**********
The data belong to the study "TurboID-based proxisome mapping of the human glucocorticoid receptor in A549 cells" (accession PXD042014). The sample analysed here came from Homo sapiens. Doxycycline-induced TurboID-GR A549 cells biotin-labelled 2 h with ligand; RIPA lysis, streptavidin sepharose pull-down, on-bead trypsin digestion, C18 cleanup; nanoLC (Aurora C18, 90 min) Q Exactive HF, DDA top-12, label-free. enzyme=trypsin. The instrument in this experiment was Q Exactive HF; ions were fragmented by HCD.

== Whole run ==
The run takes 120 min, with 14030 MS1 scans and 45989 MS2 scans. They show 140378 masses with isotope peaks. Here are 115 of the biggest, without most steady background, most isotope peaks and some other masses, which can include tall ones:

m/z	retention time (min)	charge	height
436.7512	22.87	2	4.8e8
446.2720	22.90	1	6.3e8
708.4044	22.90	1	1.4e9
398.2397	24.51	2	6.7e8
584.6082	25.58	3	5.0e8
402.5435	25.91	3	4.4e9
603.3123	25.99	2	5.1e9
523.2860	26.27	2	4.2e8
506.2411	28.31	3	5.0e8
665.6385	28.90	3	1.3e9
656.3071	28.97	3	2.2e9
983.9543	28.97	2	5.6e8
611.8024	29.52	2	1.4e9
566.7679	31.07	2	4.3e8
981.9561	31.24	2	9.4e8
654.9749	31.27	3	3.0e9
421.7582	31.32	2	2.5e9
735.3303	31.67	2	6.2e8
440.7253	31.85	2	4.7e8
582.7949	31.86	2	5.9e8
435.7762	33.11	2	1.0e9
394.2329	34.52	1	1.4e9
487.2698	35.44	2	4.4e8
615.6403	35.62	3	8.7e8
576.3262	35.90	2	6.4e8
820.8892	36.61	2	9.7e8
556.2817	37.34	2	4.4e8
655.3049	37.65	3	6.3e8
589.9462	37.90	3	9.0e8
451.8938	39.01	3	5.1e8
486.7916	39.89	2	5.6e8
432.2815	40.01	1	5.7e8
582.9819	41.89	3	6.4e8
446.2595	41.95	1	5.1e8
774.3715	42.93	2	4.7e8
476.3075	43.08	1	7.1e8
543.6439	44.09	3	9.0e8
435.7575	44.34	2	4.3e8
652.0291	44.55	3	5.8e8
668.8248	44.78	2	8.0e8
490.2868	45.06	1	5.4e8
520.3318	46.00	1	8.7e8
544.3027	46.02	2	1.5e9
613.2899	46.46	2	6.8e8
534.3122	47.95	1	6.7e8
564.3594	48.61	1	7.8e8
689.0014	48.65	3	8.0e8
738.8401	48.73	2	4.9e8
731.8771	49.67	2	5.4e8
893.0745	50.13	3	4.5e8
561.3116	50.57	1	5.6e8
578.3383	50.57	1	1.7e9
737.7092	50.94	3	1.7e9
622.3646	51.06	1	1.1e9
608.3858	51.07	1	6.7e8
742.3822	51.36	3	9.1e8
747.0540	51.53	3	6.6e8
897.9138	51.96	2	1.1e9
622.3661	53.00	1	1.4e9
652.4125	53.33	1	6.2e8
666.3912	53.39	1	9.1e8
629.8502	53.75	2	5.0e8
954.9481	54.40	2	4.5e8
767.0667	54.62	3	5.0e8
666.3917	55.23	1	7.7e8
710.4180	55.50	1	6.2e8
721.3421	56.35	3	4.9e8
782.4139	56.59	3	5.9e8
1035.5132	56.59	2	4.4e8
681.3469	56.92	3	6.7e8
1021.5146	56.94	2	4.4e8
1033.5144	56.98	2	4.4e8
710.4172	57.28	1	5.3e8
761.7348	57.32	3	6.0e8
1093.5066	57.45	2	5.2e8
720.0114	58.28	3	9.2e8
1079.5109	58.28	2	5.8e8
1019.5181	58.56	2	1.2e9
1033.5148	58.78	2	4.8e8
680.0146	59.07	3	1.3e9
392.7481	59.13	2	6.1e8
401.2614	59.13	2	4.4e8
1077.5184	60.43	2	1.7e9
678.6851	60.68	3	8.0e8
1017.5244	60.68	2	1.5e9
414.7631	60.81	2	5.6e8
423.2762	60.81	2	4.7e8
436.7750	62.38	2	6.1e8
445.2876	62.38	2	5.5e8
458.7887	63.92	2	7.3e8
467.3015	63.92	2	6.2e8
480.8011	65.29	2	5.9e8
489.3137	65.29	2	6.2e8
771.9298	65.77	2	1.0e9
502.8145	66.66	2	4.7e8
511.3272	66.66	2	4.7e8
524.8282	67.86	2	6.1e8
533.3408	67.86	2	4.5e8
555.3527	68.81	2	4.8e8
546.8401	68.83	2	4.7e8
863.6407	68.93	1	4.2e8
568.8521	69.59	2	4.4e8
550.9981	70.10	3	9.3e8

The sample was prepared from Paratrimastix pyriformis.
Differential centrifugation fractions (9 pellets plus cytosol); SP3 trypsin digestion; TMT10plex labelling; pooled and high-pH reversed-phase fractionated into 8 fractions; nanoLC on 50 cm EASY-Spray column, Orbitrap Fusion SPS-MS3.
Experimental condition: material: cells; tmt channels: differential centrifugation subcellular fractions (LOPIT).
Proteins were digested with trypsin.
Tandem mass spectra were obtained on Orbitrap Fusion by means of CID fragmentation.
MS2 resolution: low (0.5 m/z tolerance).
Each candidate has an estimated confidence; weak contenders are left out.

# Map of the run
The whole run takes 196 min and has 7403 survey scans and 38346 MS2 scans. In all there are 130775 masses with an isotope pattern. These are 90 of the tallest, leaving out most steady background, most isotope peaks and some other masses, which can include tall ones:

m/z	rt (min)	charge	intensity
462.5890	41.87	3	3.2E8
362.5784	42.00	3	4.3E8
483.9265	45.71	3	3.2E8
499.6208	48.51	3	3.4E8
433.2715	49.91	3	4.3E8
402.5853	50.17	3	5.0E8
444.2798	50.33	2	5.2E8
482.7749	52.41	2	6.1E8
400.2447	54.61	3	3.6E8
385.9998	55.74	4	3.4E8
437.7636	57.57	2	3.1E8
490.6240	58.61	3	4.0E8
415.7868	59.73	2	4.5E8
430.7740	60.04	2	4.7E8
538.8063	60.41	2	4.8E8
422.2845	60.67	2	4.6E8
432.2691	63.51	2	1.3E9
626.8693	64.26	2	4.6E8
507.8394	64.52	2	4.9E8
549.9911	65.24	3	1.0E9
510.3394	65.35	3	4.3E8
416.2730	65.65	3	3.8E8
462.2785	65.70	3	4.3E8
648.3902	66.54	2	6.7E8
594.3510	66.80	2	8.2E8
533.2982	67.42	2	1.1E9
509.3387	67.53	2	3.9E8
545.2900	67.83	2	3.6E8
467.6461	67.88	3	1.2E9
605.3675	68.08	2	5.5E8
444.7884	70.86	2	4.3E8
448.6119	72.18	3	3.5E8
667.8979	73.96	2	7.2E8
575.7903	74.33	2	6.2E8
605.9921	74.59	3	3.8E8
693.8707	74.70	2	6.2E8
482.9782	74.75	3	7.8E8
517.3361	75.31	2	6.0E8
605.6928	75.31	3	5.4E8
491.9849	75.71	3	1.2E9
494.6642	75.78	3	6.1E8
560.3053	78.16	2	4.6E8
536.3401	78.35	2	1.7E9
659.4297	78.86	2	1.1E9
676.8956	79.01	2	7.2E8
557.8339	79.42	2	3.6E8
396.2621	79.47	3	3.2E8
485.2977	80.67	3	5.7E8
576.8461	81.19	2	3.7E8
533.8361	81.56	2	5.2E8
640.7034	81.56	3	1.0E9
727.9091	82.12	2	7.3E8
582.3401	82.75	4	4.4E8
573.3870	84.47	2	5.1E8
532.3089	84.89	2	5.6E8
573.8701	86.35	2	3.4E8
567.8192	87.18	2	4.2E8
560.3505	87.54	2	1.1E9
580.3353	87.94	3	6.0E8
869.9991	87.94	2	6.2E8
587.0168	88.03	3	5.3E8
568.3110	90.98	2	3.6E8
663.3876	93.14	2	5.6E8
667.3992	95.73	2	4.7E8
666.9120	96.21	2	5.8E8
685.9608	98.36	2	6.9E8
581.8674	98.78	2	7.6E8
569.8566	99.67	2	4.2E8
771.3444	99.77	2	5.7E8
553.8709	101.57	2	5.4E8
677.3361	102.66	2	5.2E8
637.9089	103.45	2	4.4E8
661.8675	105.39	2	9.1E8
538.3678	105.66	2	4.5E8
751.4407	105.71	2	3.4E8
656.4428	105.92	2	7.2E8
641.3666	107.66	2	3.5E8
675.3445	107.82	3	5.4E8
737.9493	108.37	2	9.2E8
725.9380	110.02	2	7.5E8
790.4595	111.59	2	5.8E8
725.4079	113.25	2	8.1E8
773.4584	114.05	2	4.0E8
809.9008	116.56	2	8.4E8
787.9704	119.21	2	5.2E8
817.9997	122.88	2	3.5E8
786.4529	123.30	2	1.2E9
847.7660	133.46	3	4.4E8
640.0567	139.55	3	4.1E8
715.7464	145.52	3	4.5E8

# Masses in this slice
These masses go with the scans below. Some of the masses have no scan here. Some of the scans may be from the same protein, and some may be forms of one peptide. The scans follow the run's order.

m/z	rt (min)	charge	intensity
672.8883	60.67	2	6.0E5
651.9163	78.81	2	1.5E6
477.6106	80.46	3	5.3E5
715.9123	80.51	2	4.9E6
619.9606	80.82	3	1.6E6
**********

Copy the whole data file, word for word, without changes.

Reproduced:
The data belong to the study "TurboID-based proxisome mapping of the human glucocorticoid receptor in A549 cells" (accession PXD042014). The sample analysed here came from Homo sapiens. Doxycycline-induced TurboID-GR A549 cells biotin-labelled 2 h with ligand; RIPA lysis, streptavidin sepharose pull-down, on-bead trypsin digestion, C18 cleanup; nanoLC (Aurora C18, 90 min) Q Exactive HF, DDA top-12, label-free. enzyme=trypsin. The instrument in this experiment was Q Exactive HF; ions were fragmented by HCD.

== Whole run ==
The run takes 120 min, with 14030 MS1 scans and 45989 MS2 scans. They show 140378 masses with isotope peaks. Here are 115 of the biggest, without most steady background, most isotope peaks and some other masses, which can include tall ones:

m/z	retention time (min)	charge	height
436.7512	22.87	2	4.8e8
446.2720	22.90	1	6.3e8
708.4044	22.90	1	1.4e9
398.2397	24.51	2	6.7e8
584.6082	25.58	3	5.0e8
402.5435	25.91	3	4.4e9
603.3123	25.99	2	5.1e9
523.2860	26.27	2	4.2e8
506.2411	28.31	3	5.0e8
665.6385	28.90	3	1.3e9
656.3071	28.97	3	2.2e9
983.9543	28.97	2	5.6e8
611.8024	29.52	2	1.4e9
566.7679	31.07	2	4.3e8
981.9561	31.24	2	9.4e8
654.9749	31.27	3	3.0e9
421.7582	31.32	2	2.5e9
735.3303	31.67	2	6.2e8
440.7253	31.85	2	4.7e8
582.7949	31.86	2	5.9e8
435.7762	33.11	2	1.0e9
394.2329	34.52	1	1.4e9
487.2698	35.44	2	4.4e8
615.6403	35.62	3	8.7e8
576.3262	35.90	2	6.4e8
820.8892	36.61	2	9.7e8
556.2817	37.34	2	4.4e8
655.3049	37.65	3	6.3e8
589.9462	37.90	3	9.0e8
451.8938	39.01	3	5.1e8
486.7916	39.89	2	5.6e8
432.2815	40.01	1	5.7e8
582.9819	41.89	3	6.4e8
446.2595	41.95	1	5.1e8
774.3715	42.93	2	4.7e8
476.3075	43.08	1	7.1e8
543.6439	44.09	3	9.0e8
435.7575	44.34	2	4.3e8
652.0291	44.55	3	5.8e8
668.8248	44.78	2	8.0e8
490.2868	45.06	1	5.4e8
520.3318	46.00	1	8.7e8
544.3027	46.02	2	1.5e9
613.2899	46.46	2	6.8e8
534.3122	47.95	1	6.7e8
564.3594	48.61	1	7.8e8
689.0014	48.65	3	8.0e8
738.8401	48.73	2	4.9e8
731.8771	49.67	2	5.4e8
893.0745	50.13	3	4.5e8
561.3116	50.57	1	5.6e8
578.3383	50.57	1	1.7e9
737.7092	50.94	3	1.7e9
622.3646	51.06	1	1.1e9
608.3858	51.07	1	6.7e8
742.3822	51.36	3	9.1e8
747.0540	51.53	3	6.6e8
897.9138	51.96	2	1.1e9
622.3661	53.00	1	1.4e9
652.4125	53.33	1	6.2e8
666.3912	53.39	1	9.1e8
629.8502	53.75	2	5.0e8
954.9481	54.40	2	4.5e8
767.0667	54.62	3	5.0e8
666.3917	55.23	1	7.7e8
710.4180	55.50	1	6.2e8
721.3421	56.35	3	4.9e8
782.4139	56.59	3	5.9e8
1035.5132	56.59	2	4.4e8
681.3469	56.92	3	6.7e8
1021.5146	56.94	2	4.4e8
1033.5144	56.98	2	4.4e8
710.4172	57.28	1	5.3e8
761.7348	57.32	3	6.0e8
1093.5066	57.45	2	5.2e8
720.0114	58.28	3	9.2e8
1079.5109	58.28	2	5.8e8
1019.5181	58.56	2	1.2e9
1033.5148	58.78	2	4.8e8
680.0146	59.07	3	1.3e9
392.7481	59.13	2	6.1e8
401.2614	59.13	2	4.4e8
1077.5184	60.43	2	1.7e9
678.6851	60.68	3	8.0e8
1017.5244	60.68	2	1.5e9
414.7631	60.81	2	5.6e8
423.2762	60.81	2	4.7e8
436.7750	62.38	2	6.1e8
445.2876	62.38	2	5.5e8
458.7887	63.92	2	7.3e8
467.3015	63.92	2	6.2e8
480.8011	65.29	2	5.9e8
489.3137	65.29	2	6.2e8
771.9298	65.77	2	1.0e9
502.8145	66.66	2	4.7e8
511.3272	66.66	2	4.7e8
524.8282	67.86	2	6.1e8
533.3408	67.86	2	4.5e8
555.3527	68.81	2	4.8e8
546.8401	68.83	2	4.7e8
863.6407	68.93	1	4.2e8
568.8521	69.59	2	4.4e8
550.9981	70.10	3	9.3e8

The sample was prepared from Paratrimastix pyriformis.
Differential centrifugation fractions (9 pellets plus cytosol); SP3 trypsin digestion; TMT10plex labelling; pooled and high-pH reversed-phase fractionated into 8 fractions; nanoLC on 50 cm EASY-Spray column, Orbitrap Fusion SPS-MS3.
Experimental condition: material: cells; tmt channels: differential centrifugation subcellular fractions (LOPIT).
Proteins were digested with trypsin.
Tandem mass spectra were obtained on Orbitrap Fusion by means of CID fragmentation.
MS2 resolution: low (0.5 m/z tolerance).
Each candidate has an estimated confidence; weak contenders are left out.

# Map of the run
The whole run takes 196 min and has 7403 survey scans and 38346 MS2 scans. In all there are 130775 masses with an isotope pattern. These are 90 of the tallest, leaving out most steady background, most isotope peaks and some other masses, which can include tall ones:

m/z	rt (min)	charge	intensity
462.5890	41.87	3	3.2E8
362.5784	42.00	3	4.3E8
483.9265	45.71	3	3.2E8
499.6208	48.51	3	3.4E8
433.2715	49.91	3	4.3E8
402.5853	50.17	3	5.0E8
444.2798	50.33	2	5.2E8
482.7749	52.41	2	6.1E8
400.2447	54.61	3	3.6E8
385.9998	55.74	4	3.4E8
437.7636	57.57	2	3.1E8
490.6240	58.61	3	4.0E8
415.7868	59.73	2	4.5E8
430.7740	60.04	2	4.7E8
538.8063	60.41	2	4.8E8
422.2845	60.67	2	4.6E8
432.2691	63.51	2	1.3E9
626.8693	64.26	2	4.6E8
507.8394	64.52	2	4.9E8
549.9911	65.24	3	1.0E9
510.3394	65.35	3	4.3E8
416.2730	65.65	3	3.8E8
462.2785	65.70	3	4.3E8
648.3902	66.54	2	6.7E8
594.3510	66.80	2	8.2E8
533.2982	67.42	2	1.1E9
509.3387	67.53	2	3.9E8
545.2900	67.83	2	3.6E8
467.6461	67.88	3	1.2E9
605.3675	68.08	2	5.5E8
444.7884	70.86	2	4.3E8
448.6119	72.18	3	3.5E8
667.8979	73.96	2	7.2E8
575.7903	74.33	2	6.2E8
605.9921	74.59	3	3.8E8
693.8707	74.70	2	6.2E8
482.9782	74.75	3	7.8E8
517.3361	75.31	2	6.0E8
605.6928	75.31	3	5.4E8
491.9849	75.71	3	1.2E9
494.6642	75.78	3	6.1E8
560.3053	78.16	2	4.6E8
536.3401	78.35	2	1.7E9
659.4297	78.86	2	1.1E9
676.8956	79.01	2	7.2E8
557.8339	79.42	2	3.6E8
396.2621	79.47	3	3.2E8
485.2977	80.67	3	5.7E8
576.8461	81.19	2	3.7E8
533.8361	81.56	2	5.2E8
640.7034	81.56	3	1.0E9
727.9091	82.12	2	7.3E8
582.3401	82.75	4	4.4E8
573.3870	84.47	2	5.1E8
532.3089	84.89	2	5.6E8
573.8701	86.35	2	3.4E8
567.8192	87.18	2	4.2E8
560.3505	87.54	2	1.1E9
580.3353	87.94	3	6.0E8
869.9991	87.94	2	6.2E8
587.0168	88.03	3	5.3E8
568.3110	90.98	2	3.6E8
663.3876	93.14	2	5.6E8
667.3992	95.73	2	4.7E8
666.9120	96.21	2	5.8E8
685.9608	98.36	2	6.9E8
581.8674	98.78	2	7.6E8
569.8566	99.67	2	4.2E8
771.3444	99.77	2	5.7E8
553.8709	101.57	2	5.4E8
677.3361	102.66	2	5.2E8
637.9089	103.45	2	4.4E8
661.8675	105.39	2	9.1E8
538.3678	105.66	2	4.5E8
751.4407	105.71	2	3.4E8
656.4428	105.92	2	7.2E8
641.3666	107.66	2	3.5E8
675.3445	107.82	3	5.4E8
737.9493	108.37	2	9.2E8
725.9380	110.02	2	7.5E8
790.4595	111.59	2	5.8E8
725.4079	113.25	2	8.1E8
773.4584	114.05	2	4.0E8
809.9008	116.56	2	8.4E8
787.9704	119.21	2	5.2E8
817.9997	122.88	2	3.5E8
786.4529	123.30	2	1.2E9
847.7660	133.46	3	4.4E8
640.0567	139.55	3	4.1E8
715.7464	145.52	3	4.5E8

# Masses in this slice
These masses go with the scans below. Some of the masses have no scan here. Some of the scans may be from the same protein, and some may be forms of one peptide. The scans follow the run's order.

m/z	rt (min)	charge	intensity
672.8883	60.67	2	6.0E5
651.9163	78.81	2	1.5E6
477.6106	80.46	3	5.3E5
715.9123	80.51	2	4.9E6
619.9606	80.82	3	1.6E6